Oh, yes sir, by all means, let’s absolutely be sure we’re talking about the same north African country named Libya.



“Um, I do not agree with the way he handled it for the following reasons … um,” he says, eyes again cast upward, just in case the good folks at the Journal Sentinel wrote the answer on the ceiling. “No, no, that’s a different one,” he says, fidgeting with his conservative-red tie, shifting in his chair, crossing his legs, moving the chair to face his questioner directly, clutching his suit jacket.

Crickets.

“I gotta go back and see, uh ...”

More crickets.

“I got all this stuff twirling around in my head. Uh ...”

Cain bluffs his way through much of the rest of the theoretical Libyan discussion, finally finding a safe harbor in the unassailable position of saying he would have made sure he heard from all of his advisers before making a decision on how to proceed in Libya — the better to make an informed decision.

But after his serious screwup on China’s nuclear capability (they’re not trying to get nuclear weapons, they’ve only had them since 1964) and his dismissive comment on the need for knowing about other world leaders (“When they ask me who is the president of Ubeki-beki-beki-beki-stan-stan, I'm going to say, ‘you know, I don't know.’”), the first minute and 10 seconds of the video are what lawyers call “dispositive.” All the backing and filling that comes later, the improvisational half-answers point to the inescapable: Herman Cain is winging it and has been from the jump.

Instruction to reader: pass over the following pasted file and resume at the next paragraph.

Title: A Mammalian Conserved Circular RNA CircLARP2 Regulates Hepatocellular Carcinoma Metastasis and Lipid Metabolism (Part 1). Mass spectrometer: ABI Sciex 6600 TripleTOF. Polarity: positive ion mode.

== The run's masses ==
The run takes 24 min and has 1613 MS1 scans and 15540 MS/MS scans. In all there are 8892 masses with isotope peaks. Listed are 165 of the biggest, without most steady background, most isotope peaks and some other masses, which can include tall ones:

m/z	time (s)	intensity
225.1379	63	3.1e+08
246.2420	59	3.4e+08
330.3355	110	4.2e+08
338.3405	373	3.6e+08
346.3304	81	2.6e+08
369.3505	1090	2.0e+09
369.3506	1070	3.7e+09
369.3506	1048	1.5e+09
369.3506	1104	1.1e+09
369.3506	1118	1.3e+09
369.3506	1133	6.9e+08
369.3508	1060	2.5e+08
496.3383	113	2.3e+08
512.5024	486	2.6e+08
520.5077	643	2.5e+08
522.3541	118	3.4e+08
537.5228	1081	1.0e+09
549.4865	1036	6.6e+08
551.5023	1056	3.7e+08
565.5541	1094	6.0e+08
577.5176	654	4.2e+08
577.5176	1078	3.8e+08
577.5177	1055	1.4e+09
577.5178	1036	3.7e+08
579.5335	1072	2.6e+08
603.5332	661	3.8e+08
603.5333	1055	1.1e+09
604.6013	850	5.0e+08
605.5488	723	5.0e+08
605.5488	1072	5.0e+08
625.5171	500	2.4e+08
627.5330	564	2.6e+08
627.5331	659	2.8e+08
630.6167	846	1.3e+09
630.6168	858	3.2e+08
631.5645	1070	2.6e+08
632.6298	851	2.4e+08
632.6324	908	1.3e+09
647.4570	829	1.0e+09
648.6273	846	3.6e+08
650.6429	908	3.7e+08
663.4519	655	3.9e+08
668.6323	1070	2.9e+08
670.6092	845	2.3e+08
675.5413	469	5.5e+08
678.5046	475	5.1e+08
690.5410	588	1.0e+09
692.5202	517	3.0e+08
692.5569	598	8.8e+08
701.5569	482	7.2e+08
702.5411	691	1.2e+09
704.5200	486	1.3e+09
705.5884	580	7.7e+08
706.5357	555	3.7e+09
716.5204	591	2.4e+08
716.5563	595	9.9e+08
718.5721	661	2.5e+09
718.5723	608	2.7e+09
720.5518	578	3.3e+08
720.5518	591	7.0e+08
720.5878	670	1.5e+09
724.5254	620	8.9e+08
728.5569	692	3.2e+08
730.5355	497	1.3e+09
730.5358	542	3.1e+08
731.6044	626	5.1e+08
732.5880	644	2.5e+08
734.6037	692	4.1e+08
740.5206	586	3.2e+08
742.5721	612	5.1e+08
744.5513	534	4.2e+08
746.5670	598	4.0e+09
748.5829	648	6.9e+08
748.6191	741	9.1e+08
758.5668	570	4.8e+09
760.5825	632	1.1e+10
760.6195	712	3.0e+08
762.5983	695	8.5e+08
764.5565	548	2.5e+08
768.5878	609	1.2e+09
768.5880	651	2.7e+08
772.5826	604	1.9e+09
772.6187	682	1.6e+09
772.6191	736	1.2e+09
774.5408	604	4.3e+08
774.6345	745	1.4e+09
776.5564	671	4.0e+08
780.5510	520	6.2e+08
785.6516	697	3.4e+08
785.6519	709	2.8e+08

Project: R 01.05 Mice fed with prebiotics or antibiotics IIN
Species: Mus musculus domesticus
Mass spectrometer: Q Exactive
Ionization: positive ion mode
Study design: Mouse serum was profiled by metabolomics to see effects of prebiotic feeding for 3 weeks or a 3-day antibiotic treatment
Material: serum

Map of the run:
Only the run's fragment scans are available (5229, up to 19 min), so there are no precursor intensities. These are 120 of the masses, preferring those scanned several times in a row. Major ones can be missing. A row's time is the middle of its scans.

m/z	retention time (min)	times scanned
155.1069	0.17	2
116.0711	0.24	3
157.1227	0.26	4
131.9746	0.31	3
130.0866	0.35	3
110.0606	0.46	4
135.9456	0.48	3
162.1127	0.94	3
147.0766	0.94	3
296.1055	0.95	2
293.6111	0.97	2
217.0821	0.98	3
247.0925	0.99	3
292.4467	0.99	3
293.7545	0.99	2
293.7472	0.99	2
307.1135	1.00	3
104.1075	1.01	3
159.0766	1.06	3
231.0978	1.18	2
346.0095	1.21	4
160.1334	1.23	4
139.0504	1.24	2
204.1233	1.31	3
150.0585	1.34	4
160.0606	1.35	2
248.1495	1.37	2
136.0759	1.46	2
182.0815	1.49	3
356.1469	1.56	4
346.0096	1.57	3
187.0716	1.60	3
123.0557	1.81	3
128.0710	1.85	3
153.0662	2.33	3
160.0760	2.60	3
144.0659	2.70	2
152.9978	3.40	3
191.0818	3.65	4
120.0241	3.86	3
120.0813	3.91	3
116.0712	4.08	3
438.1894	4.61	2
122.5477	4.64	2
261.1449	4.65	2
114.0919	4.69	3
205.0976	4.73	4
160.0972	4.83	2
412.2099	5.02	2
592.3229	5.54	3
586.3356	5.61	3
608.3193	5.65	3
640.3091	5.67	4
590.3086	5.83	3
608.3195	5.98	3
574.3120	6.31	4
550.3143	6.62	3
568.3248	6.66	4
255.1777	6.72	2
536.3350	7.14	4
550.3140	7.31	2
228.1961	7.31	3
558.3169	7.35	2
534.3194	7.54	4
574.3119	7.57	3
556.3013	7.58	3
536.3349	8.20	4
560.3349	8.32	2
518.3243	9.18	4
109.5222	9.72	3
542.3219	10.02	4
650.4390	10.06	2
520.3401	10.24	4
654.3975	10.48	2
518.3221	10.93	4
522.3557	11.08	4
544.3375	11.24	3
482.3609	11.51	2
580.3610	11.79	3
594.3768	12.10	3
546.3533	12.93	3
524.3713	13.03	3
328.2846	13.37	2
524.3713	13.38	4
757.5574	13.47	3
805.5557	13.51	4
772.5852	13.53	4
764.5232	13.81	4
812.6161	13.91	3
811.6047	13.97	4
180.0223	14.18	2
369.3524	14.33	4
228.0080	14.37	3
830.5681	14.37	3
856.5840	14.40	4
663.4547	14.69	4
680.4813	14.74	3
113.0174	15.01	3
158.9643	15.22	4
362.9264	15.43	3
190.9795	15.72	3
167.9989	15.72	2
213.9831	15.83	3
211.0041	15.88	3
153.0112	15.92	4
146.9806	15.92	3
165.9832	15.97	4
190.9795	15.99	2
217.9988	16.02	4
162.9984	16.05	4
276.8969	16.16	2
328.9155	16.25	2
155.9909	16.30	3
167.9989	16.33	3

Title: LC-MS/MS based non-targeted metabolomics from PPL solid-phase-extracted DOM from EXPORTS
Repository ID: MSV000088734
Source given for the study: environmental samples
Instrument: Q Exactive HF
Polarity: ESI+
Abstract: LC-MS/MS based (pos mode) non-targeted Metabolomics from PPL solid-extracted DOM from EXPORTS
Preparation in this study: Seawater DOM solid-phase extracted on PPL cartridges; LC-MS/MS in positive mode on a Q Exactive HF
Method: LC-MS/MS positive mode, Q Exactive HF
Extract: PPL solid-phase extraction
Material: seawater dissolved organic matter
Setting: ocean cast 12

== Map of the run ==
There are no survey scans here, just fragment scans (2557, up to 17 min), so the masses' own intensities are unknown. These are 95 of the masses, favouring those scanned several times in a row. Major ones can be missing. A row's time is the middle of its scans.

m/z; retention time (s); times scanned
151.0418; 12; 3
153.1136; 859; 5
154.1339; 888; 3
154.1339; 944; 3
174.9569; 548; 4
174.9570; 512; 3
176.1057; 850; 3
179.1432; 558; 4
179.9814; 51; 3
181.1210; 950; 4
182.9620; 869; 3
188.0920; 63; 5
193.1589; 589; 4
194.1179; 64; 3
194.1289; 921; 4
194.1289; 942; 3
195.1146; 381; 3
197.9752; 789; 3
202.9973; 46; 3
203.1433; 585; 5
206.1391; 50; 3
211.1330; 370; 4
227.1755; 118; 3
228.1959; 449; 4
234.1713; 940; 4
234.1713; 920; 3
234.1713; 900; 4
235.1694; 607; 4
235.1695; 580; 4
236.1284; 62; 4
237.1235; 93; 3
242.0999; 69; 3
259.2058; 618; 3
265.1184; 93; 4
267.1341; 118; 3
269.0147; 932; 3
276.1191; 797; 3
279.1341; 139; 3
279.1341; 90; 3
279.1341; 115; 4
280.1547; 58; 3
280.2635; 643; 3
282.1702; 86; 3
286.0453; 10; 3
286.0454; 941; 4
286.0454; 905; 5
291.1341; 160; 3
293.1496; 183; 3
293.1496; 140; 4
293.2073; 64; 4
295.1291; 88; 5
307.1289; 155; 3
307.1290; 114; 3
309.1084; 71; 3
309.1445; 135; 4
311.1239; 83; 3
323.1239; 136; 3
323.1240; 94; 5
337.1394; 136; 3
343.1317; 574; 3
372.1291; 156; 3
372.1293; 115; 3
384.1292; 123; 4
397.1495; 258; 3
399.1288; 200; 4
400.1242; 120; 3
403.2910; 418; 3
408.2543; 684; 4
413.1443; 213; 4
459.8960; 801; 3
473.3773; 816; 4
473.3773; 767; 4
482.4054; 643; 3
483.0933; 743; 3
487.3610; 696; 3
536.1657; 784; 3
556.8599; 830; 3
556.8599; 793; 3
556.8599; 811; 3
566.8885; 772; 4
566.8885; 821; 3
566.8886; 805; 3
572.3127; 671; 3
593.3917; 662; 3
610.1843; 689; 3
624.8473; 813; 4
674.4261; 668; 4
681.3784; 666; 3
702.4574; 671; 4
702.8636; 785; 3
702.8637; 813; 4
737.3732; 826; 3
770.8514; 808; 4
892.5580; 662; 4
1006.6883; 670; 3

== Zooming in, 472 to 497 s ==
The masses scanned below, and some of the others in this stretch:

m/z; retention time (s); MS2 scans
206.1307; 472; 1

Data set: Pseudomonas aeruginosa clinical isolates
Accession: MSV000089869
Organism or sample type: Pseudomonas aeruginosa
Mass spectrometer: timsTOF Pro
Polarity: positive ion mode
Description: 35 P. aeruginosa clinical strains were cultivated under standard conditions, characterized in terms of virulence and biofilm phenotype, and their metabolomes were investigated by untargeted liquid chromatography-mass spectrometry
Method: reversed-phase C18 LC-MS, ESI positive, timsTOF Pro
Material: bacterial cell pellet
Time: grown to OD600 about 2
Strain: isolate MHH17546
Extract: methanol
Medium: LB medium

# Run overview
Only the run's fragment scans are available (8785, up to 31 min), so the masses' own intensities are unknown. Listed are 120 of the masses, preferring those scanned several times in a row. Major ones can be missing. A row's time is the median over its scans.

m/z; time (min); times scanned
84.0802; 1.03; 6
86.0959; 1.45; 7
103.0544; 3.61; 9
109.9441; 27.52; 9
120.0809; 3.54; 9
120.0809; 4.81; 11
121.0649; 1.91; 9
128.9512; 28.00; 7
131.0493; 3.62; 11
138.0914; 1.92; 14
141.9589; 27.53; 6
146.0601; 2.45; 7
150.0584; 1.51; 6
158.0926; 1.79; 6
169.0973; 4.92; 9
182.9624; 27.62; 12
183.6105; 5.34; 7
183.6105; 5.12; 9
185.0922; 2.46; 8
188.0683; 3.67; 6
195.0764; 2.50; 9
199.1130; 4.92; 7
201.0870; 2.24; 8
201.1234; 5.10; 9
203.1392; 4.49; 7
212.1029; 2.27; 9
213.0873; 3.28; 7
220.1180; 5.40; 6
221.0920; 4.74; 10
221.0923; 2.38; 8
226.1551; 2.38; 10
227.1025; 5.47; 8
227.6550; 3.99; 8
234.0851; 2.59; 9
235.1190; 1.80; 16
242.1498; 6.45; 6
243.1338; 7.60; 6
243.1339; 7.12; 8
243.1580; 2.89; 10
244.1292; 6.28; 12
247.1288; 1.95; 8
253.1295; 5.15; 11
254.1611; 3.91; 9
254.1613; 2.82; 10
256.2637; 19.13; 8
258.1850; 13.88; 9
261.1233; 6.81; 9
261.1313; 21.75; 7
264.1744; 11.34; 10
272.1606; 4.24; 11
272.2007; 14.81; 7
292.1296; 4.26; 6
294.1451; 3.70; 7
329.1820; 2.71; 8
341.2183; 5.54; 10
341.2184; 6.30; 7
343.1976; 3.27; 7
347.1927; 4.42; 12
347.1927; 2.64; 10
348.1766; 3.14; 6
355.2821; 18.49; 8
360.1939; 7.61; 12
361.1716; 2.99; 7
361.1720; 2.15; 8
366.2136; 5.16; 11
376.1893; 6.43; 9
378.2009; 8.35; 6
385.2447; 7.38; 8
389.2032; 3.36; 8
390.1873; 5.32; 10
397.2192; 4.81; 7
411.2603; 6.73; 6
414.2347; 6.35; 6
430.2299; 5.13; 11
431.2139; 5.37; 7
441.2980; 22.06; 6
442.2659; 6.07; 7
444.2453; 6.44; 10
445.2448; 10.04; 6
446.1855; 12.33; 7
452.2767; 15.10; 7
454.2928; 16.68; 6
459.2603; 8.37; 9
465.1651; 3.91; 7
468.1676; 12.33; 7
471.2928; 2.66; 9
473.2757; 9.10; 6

Commenting on the video at YouTube, aaaaflasd sums up the Cain campaign perfectly:

“MICROWAVE: *DING*”
Image credits: Cain top: Milwaukee Journal Sentinel.

Newt’s figment V: Newt reboots. Again


The Messiah Flava of the Moment Sweepstakes that has captivated the Republican Party for the last six months looks to be about to crown another winner of a million in prizes: Newton Leroy Gingrich, come on down!

The chaotic fluctuations of the 2012 GOP presidential field have  led to a rise in support for the ideological pit bull, former House Speaker and current Tiffany’s supershopper, who’s been languishing in fourth place or worse, but lately making a surge in opinion polls.

One reason: the long strange trip of Herman Cain is showing all the signs of coming to an end. The gospel-singing pizza king’s still-percolating problems concerning sexual harassment allegations, combined with debate outings that haven’t exactly wowed the faithful, are eroding his once double-digit lead over his challengers.

◊ ◊ ◊

Another reason for Newt’s rise in the polls originates with Newt himself. His recent debate performances — long on provocative soundbites, high-handed policy prescriptions and reflexive snarling at the media — have prompted Republicans to give Gingrich a second look, thinking that maybe, just maybe the party had found a red-meat hurler they can believe in.

In the CBS News poll released today, sampling Americans on who would best handle an international crisis, Gingrich led all comers with 31 percent, followed by former Massachusetts Gov. Mitt Romney (19 percent) and Texas Gov. Rick Perry, with yet another third place finish (9 percent).